Managers’ Mental Model and Company Performance

There are many approaches to leadership, management, and decision-making which determine the vector of a company’s development. The difference between these approaches exists due to various factors, such as the specifics of the organisation, the corporate culture and the particularities of employees that require management and leadership. However, the main feature on which the manner of administration and decision-making of a manager depends is his or her mental model. This model should coincide with the goals of the organisation, as well as adapt and develop to overcome emerging challenges.

However, today there is no clear methodology for determining this model, and therefore it is difficult to estimate how it affects the work of projects and companies. For this reason, this study will propose a method for determining the managers’ mental model for comparing them, as well as assessing their impact on company performance.

Specific Research Questions

The primary issue of this study is the impact of the mental model of the manager on the performance of the company. However, it is also necessary to consider some specific questions to get an answer to the main one since most of the variables are not yet known. Therefore, the research questions are:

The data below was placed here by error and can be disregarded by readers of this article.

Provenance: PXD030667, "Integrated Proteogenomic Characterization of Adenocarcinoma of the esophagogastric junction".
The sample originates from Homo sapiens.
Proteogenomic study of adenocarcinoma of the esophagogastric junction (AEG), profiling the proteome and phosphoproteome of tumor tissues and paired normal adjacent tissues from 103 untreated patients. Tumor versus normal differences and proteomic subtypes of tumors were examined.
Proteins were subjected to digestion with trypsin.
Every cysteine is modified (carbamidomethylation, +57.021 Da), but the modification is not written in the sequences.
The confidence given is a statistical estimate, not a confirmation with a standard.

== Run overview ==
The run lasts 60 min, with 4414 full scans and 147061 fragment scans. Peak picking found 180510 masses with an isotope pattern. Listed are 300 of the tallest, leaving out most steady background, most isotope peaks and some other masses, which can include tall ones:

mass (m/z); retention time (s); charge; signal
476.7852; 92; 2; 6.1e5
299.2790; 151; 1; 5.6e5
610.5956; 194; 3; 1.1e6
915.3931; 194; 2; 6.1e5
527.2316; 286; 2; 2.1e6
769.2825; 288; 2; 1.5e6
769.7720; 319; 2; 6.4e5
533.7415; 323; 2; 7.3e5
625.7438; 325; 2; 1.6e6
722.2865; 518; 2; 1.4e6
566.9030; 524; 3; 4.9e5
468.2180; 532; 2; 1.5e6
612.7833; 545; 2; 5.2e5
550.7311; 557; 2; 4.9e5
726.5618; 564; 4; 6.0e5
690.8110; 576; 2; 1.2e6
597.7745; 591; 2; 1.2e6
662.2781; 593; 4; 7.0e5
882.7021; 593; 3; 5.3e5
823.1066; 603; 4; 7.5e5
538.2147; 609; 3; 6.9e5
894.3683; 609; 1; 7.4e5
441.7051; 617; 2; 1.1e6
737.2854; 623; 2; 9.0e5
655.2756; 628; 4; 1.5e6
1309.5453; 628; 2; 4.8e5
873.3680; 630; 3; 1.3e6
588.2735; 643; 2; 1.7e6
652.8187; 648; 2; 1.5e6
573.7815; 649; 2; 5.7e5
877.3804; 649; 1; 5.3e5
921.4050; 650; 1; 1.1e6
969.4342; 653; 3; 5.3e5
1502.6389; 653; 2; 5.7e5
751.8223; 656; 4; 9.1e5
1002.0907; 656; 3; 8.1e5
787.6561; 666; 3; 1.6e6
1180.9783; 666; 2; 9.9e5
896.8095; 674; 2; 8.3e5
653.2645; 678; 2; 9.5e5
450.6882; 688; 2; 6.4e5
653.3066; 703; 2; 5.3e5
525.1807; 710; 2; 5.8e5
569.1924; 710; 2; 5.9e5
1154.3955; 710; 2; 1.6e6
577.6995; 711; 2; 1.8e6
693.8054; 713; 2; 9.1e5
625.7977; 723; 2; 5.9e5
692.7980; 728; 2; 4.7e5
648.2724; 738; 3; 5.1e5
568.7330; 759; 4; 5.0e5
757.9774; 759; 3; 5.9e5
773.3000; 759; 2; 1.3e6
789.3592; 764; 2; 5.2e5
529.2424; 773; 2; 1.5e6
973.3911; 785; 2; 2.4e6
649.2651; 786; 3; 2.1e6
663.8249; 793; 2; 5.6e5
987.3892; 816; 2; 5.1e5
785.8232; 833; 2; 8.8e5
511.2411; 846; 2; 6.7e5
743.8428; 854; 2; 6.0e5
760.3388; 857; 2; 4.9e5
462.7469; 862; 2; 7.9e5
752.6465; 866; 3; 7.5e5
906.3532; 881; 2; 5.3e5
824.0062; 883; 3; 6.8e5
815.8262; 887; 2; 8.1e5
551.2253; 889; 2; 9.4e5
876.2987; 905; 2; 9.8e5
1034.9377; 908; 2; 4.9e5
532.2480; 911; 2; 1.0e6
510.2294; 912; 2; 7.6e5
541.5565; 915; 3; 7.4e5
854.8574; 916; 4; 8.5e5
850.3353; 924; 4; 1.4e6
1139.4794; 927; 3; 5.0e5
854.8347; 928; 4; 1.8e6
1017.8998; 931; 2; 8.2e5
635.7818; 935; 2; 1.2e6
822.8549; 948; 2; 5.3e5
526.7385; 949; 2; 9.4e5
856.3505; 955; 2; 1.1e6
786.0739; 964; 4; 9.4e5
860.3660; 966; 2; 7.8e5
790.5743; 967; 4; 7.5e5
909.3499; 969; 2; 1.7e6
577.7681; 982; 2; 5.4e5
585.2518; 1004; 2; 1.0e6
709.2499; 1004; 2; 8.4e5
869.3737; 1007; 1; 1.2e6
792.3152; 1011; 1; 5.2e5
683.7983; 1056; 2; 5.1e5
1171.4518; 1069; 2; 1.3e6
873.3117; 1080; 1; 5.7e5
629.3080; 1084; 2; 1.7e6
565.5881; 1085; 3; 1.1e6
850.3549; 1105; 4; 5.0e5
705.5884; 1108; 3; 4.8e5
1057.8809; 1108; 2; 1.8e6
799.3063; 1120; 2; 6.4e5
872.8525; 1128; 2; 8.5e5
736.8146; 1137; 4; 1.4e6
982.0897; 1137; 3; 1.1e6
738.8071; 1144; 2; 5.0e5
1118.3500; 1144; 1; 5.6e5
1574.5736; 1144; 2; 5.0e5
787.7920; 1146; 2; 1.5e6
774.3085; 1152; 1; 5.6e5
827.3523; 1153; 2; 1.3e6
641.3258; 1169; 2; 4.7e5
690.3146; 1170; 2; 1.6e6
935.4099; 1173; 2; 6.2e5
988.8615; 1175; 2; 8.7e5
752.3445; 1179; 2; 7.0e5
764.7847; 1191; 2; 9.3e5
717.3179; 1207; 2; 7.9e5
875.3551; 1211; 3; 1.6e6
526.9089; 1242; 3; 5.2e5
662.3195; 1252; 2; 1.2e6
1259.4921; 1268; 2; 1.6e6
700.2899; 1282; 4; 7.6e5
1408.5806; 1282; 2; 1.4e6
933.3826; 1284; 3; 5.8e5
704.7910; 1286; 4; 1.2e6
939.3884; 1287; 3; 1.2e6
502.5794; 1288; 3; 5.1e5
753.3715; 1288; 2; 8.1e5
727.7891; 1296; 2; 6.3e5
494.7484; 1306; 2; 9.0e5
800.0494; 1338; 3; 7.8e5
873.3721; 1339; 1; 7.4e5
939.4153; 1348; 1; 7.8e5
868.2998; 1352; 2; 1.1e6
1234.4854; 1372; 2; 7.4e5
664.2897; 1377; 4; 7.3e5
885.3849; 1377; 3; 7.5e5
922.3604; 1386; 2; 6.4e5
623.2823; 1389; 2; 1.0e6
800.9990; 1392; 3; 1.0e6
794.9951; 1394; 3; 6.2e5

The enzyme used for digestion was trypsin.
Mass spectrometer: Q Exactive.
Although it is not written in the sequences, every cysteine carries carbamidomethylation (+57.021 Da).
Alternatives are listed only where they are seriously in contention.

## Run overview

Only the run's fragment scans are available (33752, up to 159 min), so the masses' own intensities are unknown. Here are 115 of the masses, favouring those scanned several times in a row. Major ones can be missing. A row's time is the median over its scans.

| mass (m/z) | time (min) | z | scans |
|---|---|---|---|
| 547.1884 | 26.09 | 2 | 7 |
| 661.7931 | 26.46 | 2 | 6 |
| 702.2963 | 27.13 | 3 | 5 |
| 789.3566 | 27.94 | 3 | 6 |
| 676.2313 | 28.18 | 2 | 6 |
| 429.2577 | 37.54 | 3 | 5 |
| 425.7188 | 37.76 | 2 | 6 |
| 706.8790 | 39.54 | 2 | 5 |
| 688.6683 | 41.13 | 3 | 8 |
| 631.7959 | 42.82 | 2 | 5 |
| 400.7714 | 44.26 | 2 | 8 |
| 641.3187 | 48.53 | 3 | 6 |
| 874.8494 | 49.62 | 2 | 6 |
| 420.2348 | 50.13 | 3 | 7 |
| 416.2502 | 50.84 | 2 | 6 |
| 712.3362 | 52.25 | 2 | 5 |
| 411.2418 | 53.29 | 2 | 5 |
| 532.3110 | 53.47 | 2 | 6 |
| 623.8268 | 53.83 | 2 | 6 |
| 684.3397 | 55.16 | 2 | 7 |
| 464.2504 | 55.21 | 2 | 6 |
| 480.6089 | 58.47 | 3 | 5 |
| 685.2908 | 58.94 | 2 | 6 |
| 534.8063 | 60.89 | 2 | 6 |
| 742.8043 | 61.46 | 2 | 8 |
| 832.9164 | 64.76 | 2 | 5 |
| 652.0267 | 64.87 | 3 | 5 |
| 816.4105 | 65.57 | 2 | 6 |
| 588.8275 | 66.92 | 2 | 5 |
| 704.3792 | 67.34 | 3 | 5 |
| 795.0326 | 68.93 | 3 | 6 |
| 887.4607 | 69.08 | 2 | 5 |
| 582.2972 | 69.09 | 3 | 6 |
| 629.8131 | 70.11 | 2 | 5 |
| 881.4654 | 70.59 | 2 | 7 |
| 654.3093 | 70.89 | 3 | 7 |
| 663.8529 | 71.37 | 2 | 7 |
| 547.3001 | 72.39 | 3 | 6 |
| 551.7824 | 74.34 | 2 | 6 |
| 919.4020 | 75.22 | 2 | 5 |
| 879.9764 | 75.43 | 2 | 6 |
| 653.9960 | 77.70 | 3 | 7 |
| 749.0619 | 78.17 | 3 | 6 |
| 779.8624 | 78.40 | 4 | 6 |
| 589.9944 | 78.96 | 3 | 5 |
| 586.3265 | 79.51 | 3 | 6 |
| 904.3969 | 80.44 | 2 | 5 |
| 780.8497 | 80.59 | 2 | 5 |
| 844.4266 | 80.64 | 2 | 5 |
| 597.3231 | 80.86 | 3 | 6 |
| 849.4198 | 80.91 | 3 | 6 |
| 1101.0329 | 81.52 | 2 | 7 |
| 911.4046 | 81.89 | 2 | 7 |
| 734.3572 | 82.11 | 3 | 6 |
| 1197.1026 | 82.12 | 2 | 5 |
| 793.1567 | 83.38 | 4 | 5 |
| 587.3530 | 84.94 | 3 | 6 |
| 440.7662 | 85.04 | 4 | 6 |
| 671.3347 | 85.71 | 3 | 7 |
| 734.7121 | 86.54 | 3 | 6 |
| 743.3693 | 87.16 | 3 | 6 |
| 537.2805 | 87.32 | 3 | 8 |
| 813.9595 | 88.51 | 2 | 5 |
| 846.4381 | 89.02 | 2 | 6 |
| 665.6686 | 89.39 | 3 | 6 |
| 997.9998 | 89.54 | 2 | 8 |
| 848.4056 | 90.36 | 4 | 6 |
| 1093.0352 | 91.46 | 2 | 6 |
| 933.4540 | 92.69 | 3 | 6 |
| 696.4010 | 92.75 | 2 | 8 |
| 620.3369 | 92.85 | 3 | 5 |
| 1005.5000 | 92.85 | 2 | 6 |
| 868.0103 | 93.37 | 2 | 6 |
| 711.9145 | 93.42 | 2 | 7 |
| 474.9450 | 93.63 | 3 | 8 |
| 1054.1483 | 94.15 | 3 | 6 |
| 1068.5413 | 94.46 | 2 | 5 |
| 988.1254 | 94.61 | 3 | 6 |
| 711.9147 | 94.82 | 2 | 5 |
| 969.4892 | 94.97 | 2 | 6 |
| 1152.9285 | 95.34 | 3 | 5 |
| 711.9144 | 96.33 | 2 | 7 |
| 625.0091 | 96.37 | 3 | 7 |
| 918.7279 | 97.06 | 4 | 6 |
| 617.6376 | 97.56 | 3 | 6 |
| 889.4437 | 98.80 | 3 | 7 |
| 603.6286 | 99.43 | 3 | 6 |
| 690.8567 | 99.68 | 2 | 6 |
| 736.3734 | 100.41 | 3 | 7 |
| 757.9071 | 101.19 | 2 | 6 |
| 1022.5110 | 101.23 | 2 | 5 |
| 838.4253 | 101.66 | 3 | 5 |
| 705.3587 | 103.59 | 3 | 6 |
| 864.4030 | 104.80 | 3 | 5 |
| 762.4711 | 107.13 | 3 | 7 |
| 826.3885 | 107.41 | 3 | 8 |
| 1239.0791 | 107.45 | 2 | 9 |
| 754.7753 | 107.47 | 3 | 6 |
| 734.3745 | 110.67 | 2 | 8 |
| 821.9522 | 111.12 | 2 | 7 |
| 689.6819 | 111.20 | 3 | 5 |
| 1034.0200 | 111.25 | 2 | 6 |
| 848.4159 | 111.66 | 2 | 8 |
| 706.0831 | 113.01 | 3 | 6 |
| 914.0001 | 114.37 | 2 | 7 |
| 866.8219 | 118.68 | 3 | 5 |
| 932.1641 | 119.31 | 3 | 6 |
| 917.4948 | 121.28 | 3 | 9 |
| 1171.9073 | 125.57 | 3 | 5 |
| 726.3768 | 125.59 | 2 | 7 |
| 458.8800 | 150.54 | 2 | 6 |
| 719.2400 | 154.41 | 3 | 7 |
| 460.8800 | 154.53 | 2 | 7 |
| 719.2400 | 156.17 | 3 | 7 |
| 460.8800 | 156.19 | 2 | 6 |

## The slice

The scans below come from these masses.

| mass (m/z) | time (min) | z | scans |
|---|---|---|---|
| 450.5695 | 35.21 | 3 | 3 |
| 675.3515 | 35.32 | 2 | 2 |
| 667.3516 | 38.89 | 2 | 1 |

• What are the distinguishing features of the different types of managers’ mental models?
  • How to capture the managers’ mental models?
  • How to compare the managers’ mental models?

Literature Review

The concept of a mental model has long existed in psychology, sociology, management, and other fields of science. The model forms and changes with the acquisition of new knowledge and can also be adapted to specific requirements (Mumford and Higgs, 2019; McKiernan, 2017). Besides, the shared mental model of managers reflects the organisational culture of a company (Hayes, 2018, p. 502).

The adaptation is necessary for managers as often the process of making the required decisions may not coincide with their vision, which impedes the development of the company. According to Mitchell (2018, p.119), “Mental models contain the integrated assumptions and images that influence how individuals see the work and understand the action taken.” Hemmati et al. (2018. p. 1273) define a narrower meaning of this concept: “Managers’ mental models are a simplified knowledge structure or cognitive representations of how business environments work”. Consequently, mental models can be different in various contexts, depending on the experience and knowledge of a person on a particular topic.

Consequently, the mental models of managers can differ significantly, but at the same time, a person can be unsure of her or his own model, which leads to a dead end in making important decisions. Hemmati et al. (2018), in their study on the incentives for the formation of a manager’s worldview, considers six mental models. Among them are government-based, benefit-based, brand-based, firm-based, manager-based, and environment-based models (Hemmati et al., 2018, p. 1278). The method for determining them is accurate and logical; however, it refers only to the sphere of export and cannot be used as a universal one.